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Re: Possible bridges between OO programming proponents and relational model

From: Bob Badour <bbadour_at_pei.sympatico.ca>
Date: Sun, 04 Jun 2006 19:13:36 GMT
Message-ID: <AhGgg.17481$A26.406047@ursa-nb00s0.nbnet.nb.ca>


Cimode wrote:

> Alfredo Novoa,
> Cimode ha escrito:
>

>>><< This does not make any sense, the dimension of a relvar is the
>>>number
>>> of attributes.>>Absolutely.  but SQL table implementations are not
>>>relvar, just a possible representation of a relvar.
>>
>>This does not make any sense.

>
> It does not make any sense because you are confusing R-Table/SQL table
> and their punctual in-memory representation at runtime.
>
> //A SQL table with three attributes is always three dimensional
> independently of how it is implemented.//
>
> At logical level yes but not at physical level.

At any level, Cimode. If you don't mean to refer to the SQL table, then refer to something else that you do mean. Any triplet, though, represents three dimensions.

Are you referring to a two-dimensional array representing the table? Are you referring to something else?

> You advance a strong argument without anything to back it up Prove it.
> What is the in-memory representation of a SQL table at run time?

Anything one wants that represents the SQL table. It might depend on the indexes used. It might depend on how one distributes the table. It might never get represented exactly as a table at all.

[snip]

Several people have already understood the issue
> here but you are not one of them.

You advance a strong argument without anything to back it up. Prove it.

> //<<I suppose that you know how to represent a cube with a table.>> It
> is
> an analogy used for communication's sake. You misread and
> misunderstood my comment. I said that a face of a cube is
> bidimensional and is a comparable to what a SQL Table is to a relvar.

And any representation of a face of a cube is bidimensional. However, any representation of the cube is three dimensional, or it no longer represents a cube. Don't confuse the projection of a cube with a cube.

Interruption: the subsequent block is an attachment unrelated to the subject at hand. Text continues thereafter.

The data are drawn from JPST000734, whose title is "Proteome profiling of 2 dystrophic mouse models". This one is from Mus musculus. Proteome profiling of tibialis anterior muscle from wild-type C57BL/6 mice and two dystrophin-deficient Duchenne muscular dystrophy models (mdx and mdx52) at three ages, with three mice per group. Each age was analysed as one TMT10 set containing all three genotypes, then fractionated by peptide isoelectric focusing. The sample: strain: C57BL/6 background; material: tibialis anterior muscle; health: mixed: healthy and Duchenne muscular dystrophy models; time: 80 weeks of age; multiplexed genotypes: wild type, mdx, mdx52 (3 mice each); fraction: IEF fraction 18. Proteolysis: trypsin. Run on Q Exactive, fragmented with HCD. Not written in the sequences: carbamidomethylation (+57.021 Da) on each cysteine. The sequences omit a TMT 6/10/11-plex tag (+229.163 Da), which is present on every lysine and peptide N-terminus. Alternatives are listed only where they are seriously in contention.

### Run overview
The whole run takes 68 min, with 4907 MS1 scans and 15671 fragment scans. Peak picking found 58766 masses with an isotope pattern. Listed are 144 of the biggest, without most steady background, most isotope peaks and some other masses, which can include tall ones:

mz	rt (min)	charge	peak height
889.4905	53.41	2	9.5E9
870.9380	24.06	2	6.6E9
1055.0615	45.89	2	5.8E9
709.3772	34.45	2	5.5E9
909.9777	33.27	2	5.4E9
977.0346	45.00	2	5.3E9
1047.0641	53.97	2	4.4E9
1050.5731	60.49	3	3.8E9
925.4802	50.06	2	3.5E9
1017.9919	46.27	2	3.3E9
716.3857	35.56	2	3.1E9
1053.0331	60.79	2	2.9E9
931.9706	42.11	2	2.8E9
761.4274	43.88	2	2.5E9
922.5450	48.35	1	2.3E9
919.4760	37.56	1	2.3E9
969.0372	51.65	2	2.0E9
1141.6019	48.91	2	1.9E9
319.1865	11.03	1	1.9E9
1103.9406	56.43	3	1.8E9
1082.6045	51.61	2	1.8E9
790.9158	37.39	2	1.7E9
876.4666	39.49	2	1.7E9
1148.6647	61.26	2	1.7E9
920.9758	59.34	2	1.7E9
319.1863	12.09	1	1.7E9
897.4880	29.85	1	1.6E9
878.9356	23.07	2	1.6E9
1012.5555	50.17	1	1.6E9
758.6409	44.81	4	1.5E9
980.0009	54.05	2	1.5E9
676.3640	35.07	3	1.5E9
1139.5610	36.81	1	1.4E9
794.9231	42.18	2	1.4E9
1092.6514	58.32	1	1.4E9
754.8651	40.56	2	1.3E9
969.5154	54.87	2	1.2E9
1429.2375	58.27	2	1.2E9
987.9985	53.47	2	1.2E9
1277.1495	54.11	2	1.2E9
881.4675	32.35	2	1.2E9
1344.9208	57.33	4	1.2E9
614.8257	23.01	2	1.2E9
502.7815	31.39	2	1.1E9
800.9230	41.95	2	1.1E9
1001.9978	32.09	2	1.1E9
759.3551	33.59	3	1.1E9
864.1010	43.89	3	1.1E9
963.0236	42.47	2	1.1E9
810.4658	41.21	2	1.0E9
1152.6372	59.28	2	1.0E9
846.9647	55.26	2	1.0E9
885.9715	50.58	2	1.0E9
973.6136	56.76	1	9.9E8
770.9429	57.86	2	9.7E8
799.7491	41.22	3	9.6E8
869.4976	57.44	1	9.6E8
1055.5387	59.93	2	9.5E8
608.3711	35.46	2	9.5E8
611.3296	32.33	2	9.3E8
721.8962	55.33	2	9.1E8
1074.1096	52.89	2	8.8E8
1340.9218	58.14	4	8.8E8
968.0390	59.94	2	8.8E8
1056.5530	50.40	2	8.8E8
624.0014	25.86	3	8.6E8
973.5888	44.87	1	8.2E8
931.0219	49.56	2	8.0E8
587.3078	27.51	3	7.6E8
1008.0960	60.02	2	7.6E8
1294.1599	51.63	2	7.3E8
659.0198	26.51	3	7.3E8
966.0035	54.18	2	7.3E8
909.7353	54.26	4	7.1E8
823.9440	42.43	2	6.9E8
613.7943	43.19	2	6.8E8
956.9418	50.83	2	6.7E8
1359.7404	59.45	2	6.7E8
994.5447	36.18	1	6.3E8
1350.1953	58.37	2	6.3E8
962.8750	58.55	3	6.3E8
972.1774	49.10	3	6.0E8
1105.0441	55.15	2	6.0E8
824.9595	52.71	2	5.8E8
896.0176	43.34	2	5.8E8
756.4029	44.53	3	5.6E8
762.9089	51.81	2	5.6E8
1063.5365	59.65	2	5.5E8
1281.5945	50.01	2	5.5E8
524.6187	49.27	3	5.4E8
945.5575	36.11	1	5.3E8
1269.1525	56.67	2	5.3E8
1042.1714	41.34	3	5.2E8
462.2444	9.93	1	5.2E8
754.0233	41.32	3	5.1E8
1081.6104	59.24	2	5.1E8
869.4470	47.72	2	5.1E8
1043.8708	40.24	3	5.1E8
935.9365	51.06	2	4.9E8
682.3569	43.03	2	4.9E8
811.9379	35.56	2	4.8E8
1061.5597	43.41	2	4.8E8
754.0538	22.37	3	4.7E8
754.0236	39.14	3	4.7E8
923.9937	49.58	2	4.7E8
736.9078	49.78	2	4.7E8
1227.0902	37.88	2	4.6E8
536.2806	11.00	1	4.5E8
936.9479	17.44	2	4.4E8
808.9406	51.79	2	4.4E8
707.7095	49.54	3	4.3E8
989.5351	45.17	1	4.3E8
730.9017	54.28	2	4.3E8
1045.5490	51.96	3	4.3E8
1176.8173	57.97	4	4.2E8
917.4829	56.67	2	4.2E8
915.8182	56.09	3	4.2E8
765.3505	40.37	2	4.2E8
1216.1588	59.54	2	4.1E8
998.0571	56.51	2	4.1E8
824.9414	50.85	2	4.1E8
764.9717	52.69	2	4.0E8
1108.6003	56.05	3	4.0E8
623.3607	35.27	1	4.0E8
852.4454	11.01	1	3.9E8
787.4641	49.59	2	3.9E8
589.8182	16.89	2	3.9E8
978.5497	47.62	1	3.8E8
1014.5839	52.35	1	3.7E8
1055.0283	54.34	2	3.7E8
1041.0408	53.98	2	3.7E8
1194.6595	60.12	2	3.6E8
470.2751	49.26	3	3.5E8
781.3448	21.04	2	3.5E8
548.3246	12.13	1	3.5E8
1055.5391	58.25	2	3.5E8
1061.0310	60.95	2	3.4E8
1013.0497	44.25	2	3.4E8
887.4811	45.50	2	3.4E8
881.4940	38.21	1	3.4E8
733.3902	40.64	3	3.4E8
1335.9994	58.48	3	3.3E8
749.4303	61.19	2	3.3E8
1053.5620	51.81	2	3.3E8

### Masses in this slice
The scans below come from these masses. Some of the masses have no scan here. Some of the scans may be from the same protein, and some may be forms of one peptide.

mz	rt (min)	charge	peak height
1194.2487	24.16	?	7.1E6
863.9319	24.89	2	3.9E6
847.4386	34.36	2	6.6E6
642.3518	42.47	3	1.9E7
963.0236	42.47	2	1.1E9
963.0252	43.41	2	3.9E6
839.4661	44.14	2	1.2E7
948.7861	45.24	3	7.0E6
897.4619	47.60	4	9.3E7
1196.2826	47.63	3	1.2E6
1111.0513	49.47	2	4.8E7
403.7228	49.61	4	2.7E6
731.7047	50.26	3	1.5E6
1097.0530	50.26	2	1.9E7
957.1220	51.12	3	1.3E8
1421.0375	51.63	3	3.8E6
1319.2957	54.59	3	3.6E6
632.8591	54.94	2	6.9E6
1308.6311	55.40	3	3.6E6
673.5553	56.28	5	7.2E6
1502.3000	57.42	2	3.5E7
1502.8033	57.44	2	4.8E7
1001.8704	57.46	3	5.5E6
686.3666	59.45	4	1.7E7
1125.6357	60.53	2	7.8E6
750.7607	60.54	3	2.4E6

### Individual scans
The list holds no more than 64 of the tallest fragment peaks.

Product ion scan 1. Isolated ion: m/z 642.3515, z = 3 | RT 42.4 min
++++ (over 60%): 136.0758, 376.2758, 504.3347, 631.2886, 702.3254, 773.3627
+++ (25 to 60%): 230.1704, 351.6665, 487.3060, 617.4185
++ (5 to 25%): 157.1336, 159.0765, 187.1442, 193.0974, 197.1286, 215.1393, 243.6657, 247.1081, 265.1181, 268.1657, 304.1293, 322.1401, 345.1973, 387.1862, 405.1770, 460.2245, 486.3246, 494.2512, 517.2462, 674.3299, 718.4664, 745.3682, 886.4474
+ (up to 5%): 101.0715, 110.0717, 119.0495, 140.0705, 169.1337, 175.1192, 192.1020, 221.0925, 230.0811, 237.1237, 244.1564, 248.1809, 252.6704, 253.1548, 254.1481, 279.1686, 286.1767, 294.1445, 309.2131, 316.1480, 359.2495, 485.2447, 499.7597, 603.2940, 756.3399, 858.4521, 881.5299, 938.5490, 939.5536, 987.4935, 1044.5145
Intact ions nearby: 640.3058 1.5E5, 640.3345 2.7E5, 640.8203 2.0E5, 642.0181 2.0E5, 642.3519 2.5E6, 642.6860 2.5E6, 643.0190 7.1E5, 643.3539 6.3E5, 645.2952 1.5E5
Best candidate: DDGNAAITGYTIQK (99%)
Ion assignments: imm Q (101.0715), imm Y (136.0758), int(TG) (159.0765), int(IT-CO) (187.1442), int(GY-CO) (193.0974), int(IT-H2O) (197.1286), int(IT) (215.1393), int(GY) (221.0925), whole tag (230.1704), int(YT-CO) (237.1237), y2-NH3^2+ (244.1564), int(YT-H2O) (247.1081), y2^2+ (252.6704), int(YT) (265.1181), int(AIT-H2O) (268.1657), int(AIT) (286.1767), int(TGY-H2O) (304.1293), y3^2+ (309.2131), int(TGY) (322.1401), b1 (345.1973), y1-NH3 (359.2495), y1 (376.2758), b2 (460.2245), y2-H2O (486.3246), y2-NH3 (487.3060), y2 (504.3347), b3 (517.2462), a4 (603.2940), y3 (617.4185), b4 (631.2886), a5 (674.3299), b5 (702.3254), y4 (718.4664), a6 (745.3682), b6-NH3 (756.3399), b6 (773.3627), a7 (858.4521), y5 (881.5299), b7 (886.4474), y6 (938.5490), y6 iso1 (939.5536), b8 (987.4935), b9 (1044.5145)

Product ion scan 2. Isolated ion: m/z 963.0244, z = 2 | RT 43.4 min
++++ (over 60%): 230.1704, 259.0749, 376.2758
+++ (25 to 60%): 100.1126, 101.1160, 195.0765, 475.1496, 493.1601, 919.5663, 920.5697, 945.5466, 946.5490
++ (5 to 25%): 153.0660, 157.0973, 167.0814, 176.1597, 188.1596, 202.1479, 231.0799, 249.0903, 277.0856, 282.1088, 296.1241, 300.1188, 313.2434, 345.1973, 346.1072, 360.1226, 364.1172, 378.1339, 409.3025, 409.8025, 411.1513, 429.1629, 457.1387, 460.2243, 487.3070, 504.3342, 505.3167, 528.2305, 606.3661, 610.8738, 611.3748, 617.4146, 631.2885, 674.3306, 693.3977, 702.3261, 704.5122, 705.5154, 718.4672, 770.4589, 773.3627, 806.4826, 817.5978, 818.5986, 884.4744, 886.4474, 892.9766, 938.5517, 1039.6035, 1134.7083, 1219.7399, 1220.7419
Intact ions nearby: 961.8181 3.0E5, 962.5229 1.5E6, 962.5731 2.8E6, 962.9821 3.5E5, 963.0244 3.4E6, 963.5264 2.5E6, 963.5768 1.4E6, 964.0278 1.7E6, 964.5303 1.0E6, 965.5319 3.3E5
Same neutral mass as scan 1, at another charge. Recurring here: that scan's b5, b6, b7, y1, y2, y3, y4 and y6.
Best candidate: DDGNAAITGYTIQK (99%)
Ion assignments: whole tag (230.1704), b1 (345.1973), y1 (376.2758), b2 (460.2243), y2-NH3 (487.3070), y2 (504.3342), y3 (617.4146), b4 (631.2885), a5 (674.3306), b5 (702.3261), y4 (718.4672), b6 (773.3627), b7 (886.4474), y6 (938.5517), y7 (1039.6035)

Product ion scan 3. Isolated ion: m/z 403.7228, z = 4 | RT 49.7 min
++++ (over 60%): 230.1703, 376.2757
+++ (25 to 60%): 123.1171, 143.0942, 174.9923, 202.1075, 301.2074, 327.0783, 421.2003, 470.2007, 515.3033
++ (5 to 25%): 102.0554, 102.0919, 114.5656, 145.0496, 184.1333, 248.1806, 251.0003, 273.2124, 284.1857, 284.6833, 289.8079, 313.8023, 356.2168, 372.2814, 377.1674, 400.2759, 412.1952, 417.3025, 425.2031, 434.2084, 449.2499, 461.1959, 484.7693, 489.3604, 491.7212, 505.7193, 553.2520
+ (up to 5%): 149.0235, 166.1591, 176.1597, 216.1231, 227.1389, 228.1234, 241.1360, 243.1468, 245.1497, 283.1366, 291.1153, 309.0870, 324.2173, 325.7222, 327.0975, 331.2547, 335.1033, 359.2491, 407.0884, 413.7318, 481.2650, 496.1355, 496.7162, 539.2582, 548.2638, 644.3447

> //Your comparation is completely nonsensical.// This is getting
> boring.
>
> Are you suggesting that the memory is less physical than the
>

>>>disk?>>Interesting question but the answer is obviously no.
>>
>>Indeed but your previous post seems to suggest the contrary.

>
> The
> argument here is about getting better independence *progressively*
> through thinking as to how in-memory representation of relvar could be
> more truthful to what a relvar .

You have already stated that. However, you then immediately confused the logical and the physical again.

Any in-memory representation of a relvar that represents a relvar is truthful to what a relvar is. Otherwise, it doesn't represent a relvar. Similarly, any in-memory representation of an SQL table that represents an SQL table is truthful to what an SQL table is. Otherwise, it doesn't represent an SQL table.

What in-memory representation do you want to discuss? A row store? A column store? Some other representation? Others have offered you alternative vocabulary for what they think you might mean, but you totally ignored it every time.

> //Another completely incoherent paragraph.//
> This is getting repetitive but I should clarify that...Do you deny that
> the body of a relvar represented after a select x, y, z is ran is
> anything else similar to
>
> X-AXIS----------------
> Y-AXIS 1,2,3
> - 2,4,4
> - 4,4,4
> - 5,5,8
>
> Do you deny that X and Y represent mathematical dimensions?

But the dimensions of what? A piece of paper? A computer monitor? That is the point that seems to elude you. Neither X nor Y are properties of the relvar or of the implementation of the relvar.

The body of the relvar remains unaltered by the select as does the implementation of the relvar.

> Do you support that the above representation is the relvar itself.

No, it isn't the relvar itself. It is a representation of a relation on my computer monitor (when I look at it.) X and Y are dimensions of my computer monitor.

   If
> you answered yes to any of the above questions then you are wrong dead
> wrong.
>
> // The answer is evident to me: OO has nothing to offer. Both things
> are
> completely unrelated.//
> Prove it. If your knowledge of OO mechanisms is as effective as the
> confusions you are making between logical and physical layers,

Alfredo has shown no indication whatsoever of confusing anything. If your only goal is to insult the people who are trying to help you, you can go fuck yourself. Received on Sun Jun 04 2006 - 14:13:36 CDT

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